The Alberta Clipper
The Summer 2009 issue of Prairie Schooner included a poem by Jehanne Dubrow entitled “Sea-Change.” Dubrow’s poem was also featured by Poetry Daily on the Fourth of July that summer. On Independence Day in Lincoln, the city’s annual “Uncle Sam Jam” celebration was moved, for the first time, to a date other than the actual holiday. This was due to Nebraska’s own “Larry the Cable Guy” performing a Lincoln show on the Fourth. The rest of the summer was also a tad out of the ordinary; throughout the entire season, Nebraska’s temperature was cooler than average by about 2 to 3 degrees Celsius, with a total of three record lows set in Lincoln.
by Tory Clower
Imagine this: saltwater scrubbing sand
into my husband’s skin,
his fingers pale anemones,
his hands turned coral reef, and in
his eyes the nacreous pearls of Ariel.
This could be my husband, drowning in the swell.
A sea-change means a shift, a change of heart,
and how the oceans turn
glass shards into a jewel,
rip apart familiar things. Waves churn.
The surf is a liquid body that peels a carrier from bow to stern, the keel
bent back, steel bands pliable as kelp.
And long before I wake,
the sailors drown. No point in calling help.
Each night, my husband shakes
me out of sleep. I cannot reach for him
or drag him to the surface so he’ll swim.
Despite September of 2009 being the globe’s second-hottest September on record (and the records date back to 1880), Nebraska’s autumnal weather was quite unseasonably cool. Indeed, the first two weeks in October were Lincoln’s coldest in 122 years. A temperature of 29F on October 4th set a record low for the date. Several years later, David Wojahn’s poem “Mix Tape to Be Brought to Her in Rehab” was selected for The Best American Poetry 2011; it had first appeared in Prairie Schooner during that frigid fall of 2009.
by Tory Clower
Mix Tape to Be Brought to Her in Rehab
Black lacquered circle & the sound coaxed
from diamond to rest within the acetate glimmer,
the agon & the joys commingling. Nina Simone
is conjuring The Boat of Ra Little Darling
from a long cold lonely winter, though outside
it is August & is not all right. Double doors,
then again double doors. You will sign in:
& they’ll rifle your pack of oranges & candy bars,
pry open the plastic case & hold the gray
Maxell against the light. Immense are the tears
of Levi Stubbs. How sweet how sweet the honeybee.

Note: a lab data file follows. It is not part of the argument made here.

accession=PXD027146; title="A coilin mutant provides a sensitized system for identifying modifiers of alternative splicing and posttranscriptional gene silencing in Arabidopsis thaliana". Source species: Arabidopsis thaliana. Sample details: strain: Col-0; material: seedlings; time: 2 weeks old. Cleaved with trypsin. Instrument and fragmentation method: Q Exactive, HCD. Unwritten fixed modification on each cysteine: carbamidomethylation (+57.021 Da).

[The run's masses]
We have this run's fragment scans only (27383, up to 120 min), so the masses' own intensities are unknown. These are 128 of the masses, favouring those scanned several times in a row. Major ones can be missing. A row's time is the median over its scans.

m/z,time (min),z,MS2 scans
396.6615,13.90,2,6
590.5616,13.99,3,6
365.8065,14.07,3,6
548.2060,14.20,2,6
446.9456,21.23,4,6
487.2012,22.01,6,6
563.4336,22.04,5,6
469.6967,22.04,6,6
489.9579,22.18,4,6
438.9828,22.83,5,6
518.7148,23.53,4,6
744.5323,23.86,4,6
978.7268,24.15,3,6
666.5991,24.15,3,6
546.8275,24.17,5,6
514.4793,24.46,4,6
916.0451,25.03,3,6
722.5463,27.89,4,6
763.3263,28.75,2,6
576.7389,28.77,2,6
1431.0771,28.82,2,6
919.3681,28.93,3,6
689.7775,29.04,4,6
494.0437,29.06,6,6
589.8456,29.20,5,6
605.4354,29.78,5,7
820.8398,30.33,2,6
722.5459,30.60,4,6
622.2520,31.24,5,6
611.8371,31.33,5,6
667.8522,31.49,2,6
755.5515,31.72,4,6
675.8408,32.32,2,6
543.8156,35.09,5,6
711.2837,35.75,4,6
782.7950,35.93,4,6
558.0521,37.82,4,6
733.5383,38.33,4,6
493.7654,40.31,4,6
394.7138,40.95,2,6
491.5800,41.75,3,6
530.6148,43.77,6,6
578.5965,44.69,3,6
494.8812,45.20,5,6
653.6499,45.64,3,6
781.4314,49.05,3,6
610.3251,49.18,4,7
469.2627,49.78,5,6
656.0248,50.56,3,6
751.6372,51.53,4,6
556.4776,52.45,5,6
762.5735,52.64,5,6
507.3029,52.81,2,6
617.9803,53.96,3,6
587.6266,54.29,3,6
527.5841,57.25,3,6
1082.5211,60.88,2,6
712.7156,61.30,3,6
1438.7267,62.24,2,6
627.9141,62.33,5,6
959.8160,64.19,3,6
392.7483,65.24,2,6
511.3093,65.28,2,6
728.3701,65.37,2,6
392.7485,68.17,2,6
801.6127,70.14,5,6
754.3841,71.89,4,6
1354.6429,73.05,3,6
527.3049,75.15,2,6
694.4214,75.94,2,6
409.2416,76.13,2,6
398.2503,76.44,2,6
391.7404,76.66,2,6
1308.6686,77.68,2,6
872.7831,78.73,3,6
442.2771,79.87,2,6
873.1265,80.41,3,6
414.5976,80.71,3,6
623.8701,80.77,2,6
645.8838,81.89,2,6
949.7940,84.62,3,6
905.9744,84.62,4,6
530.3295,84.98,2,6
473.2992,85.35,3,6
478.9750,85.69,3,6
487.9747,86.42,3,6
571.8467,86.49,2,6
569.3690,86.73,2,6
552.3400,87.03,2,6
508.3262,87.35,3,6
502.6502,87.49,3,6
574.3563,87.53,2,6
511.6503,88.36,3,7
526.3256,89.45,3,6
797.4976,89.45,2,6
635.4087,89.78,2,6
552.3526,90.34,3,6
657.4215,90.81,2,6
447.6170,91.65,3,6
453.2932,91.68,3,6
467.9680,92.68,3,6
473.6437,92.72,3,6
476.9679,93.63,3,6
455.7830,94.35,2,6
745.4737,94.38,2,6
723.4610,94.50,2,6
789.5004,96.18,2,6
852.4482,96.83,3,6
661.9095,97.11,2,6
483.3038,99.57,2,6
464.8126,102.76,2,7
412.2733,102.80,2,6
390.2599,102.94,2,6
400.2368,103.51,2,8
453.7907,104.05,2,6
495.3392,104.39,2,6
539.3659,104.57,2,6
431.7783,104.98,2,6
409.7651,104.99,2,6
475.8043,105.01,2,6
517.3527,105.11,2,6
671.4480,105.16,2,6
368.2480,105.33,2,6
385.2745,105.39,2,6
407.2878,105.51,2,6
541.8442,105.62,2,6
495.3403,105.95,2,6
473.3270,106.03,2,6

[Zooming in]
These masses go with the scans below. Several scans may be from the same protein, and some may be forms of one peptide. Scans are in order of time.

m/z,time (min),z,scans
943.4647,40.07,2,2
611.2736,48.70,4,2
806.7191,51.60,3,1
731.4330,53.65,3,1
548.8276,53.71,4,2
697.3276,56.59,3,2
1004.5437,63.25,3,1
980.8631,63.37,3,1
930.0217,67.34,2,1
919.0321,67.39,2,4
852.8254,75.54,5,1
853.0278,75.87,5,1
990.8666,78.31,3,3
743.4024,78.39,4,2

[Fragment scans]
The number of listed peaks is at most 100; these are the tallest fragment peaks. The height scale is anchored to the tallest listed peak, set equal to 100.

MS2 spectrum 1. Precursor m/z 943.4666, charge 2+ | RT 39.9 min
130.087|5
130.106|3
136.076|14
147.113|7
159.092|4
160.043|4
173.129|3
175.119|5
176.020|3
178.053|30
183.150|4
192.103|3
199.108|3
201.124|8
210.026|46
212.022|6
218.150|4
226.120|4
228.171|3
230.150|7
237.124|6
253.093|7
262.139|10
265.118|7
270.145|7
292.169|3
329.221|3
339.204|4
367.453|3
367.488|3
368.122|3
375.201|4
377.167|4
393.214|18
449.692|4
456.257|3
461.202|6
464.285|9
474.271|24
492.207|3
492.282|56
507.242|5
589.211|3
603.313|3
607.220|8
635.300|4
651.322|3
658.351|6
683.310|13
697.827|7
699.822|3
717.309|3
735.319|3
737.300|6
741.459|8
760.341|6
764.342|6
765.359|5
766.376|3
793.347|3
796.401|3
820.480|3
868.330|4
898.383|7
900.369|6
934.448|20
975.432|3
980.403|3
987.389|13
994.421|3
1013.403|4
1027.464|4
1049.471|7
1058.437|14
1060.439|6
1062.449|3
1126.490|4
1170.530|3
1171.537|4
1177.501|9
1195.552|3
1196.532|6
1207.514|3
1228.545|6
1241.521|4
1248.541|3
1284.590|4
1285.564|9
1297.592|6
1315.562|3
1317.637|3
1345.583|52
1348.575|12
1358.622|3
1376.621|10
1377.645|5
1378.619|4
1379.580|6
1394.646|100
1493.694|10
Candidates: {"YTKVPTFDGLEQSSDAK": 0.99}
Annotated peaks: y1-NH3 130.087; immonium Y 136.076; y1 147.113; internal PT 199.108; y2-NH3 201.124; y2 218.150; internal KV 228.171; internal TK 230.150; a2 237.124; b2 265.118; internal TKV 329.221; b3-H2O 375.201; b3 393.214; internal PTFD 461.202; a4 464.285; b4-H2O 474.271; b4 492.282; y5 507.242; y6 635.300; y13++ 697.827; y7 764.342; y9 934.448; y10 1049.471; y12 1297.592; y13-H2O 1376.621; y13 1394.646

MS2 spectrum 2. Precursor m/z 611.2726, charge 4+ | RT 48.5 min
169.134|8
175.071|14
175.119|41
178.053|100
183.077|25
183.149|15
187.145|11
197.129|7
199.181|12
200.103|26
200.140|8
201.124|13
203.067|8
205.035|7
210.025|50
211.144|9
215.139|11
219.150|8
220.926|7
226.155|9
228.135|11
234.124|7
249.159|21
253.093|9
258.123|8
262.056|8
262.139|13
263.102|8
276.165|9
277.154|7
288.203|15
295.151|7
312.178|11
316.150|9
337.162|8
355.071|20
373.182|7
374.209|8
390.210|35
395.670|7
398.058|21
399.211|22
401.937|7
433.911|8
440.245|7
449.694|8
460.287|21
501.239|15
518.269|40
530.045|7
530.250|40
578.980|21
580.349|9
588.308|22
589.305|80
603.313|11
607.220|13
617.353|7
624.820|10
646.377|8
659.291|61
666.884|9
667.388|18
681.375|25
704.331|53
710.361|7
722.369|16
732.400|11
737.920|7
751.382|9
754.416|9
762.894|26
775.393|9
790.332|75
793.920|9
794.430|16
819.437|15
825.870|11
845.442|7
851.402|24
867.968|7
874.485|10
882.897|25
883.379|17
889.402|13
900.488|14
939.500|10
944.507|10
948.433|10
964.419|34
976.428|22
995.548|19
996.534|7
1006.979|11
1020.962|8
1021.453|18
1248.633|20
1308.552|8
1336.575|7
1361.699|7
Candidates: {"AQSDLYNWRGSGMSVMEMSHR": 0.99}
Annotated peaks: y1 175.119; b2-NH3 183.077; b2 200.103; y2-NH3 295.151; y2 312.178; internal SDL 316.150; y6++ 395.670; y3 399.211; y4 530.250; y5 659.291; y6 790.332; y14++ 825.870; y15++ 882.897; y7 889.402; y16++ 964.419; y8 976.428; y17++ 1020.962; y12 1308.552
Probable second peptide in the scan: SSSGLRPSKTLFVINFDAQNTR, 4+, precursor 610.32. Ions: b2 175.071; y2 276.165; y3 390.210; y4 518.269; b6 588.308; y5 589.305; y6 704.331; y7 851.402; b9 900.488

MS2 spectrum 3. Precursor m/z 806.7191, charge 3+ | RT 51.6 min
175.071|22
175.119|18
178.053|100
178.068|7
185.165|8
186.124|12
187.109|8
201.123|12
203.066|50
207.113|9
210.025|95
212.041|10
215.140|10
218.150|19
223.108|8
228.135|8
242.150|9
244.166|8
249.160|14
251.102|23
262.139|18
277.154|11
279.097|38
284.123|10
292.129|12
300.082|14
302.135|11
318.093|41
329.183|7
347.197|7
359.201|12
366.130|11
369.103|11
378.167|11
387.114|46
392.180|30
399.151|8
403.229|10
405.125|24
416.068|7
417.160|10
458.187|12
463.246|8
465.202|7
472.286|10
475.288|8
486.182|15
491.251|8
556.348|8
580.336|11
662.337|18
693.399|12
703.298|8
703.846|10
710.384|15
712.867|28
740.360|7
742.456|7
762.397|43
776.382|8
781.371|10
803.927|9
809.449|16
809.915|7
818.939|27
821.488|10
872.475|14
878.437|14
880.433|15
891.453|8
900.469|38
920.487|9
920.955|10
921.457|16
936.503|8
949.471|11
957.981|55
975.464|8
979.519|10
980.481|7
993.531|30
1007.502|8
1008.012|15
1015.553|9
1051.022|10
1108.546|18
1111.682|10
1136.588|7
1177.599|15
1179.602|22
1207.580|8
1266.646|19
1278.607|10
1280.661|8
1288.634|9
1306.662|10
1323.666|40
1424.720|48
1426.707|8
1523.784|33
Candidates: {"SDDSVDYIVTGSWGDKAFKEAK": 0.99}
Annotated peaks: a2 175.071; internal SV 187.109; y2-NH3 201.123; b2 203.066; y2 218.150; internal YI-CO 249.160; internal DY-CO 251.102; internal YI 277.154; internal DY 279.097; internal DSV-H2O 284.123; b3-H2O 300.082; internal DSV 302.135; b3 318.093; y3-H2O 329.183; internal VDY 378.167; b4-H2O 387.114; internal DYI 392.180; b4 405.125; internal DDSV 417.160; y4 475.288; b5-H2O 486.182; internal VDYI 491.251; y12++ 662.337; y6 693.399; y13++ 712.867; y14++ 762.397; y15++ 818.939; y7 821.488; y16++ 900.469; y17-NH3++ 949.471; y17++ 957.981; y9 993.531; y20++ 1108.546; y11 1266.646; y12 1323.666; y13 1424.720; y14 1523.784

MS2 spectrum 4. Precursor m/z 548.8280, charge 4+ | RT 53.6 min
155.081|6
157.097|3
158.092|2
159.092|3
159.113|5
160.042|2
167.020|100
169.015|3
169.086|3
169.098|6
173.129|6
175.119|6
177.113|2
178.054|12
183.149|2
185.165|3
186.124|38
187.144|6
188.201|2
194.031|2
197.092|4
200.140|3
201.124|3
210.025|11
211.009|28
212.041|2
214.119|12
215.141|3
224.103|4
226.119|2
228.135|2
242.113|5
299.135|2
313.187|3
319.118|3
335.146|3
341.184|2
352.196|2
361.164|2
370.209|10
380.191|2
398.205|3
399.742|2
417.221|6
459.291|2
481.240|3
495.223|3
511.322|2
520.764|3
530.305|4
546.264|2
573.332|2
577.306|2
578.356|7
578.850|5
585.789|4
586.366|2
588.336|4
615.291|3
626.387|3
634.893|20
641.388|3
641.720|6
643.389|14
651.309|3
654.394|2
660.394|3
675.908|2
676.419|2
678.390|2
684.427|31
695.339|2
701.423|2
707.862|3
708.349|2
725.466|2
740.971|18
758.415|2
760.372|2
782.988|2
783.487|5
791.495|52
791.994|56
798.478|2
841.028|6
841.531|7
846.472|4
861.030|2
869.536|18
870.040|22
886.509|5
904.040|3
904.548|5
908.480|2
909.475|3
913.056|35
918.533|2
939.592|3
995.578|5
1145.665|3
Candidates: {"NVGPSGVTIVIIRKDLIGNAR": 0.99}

The Smiths are in a terrible place. O Oscillate
Wildly Please Please Please Let Me Get What I want,
to be followed in turn by Mr. James Brown,
his own please trembling the Apollo rafters.
Visiting hours—in the TV room the Haldol reigns.
The President struts among the SS gravestones,
pompadour shiny as a new LP, his movie-actor gait
turned thank God to pastel vapor by Miami Vice.
Flamingos starburst from the credits. Shyly
she will walk the corridor to meet you, your offerings
of Earl Grey, the two black turtlenecks.
Nail cobalt—fingers a-tremble. Gun Shy, Screaming
Blue Messiahs, Dylan at his nadir adnoiding
Brownsville Girl—down here even the swap meets
are getting a little corr-upt. Richard Thompson
When the Spell Is Broken, Jimmy Cliff’s
in limbo waiting for the dice to roll.
When her roommate leaves, you’ll sit with her upon the bed.
Awkward, you will small talk, staring
at your hands. More doors, double doors & triple,
the years the years. Down the carved names
the future with its labyrinths & tailspins, rooms
giving way to rooms, the upturned card, the notebooks
cuneiformed with numbers, pivot & gyre, cache
of Rx pads stuffed into a rolltop drawer. 90 rabid
troubled minutes, coda Robert Johnson. Stones on my
passway & my road seem dark as night. Her eyes in memory
an astonished blue. You reach inside your jacket
& she holds it in her upturned palm. From the bedside
table she lifts the Walkman—the button with its triangle,
the click, the whirr, the eddying forward.
The first half of 2009 was the third driest on record for Lincoln, which contributed to a warmer than average spring. This dryness and heat also led to a reduced number of tornadoes in Nebraska—fifty percent fewer than the year before. The spring issue of Prairie Schooner featured “Seven Days of Falling,” by Adrian Matejka, a poem that was later included in The Best American Poetry 2010.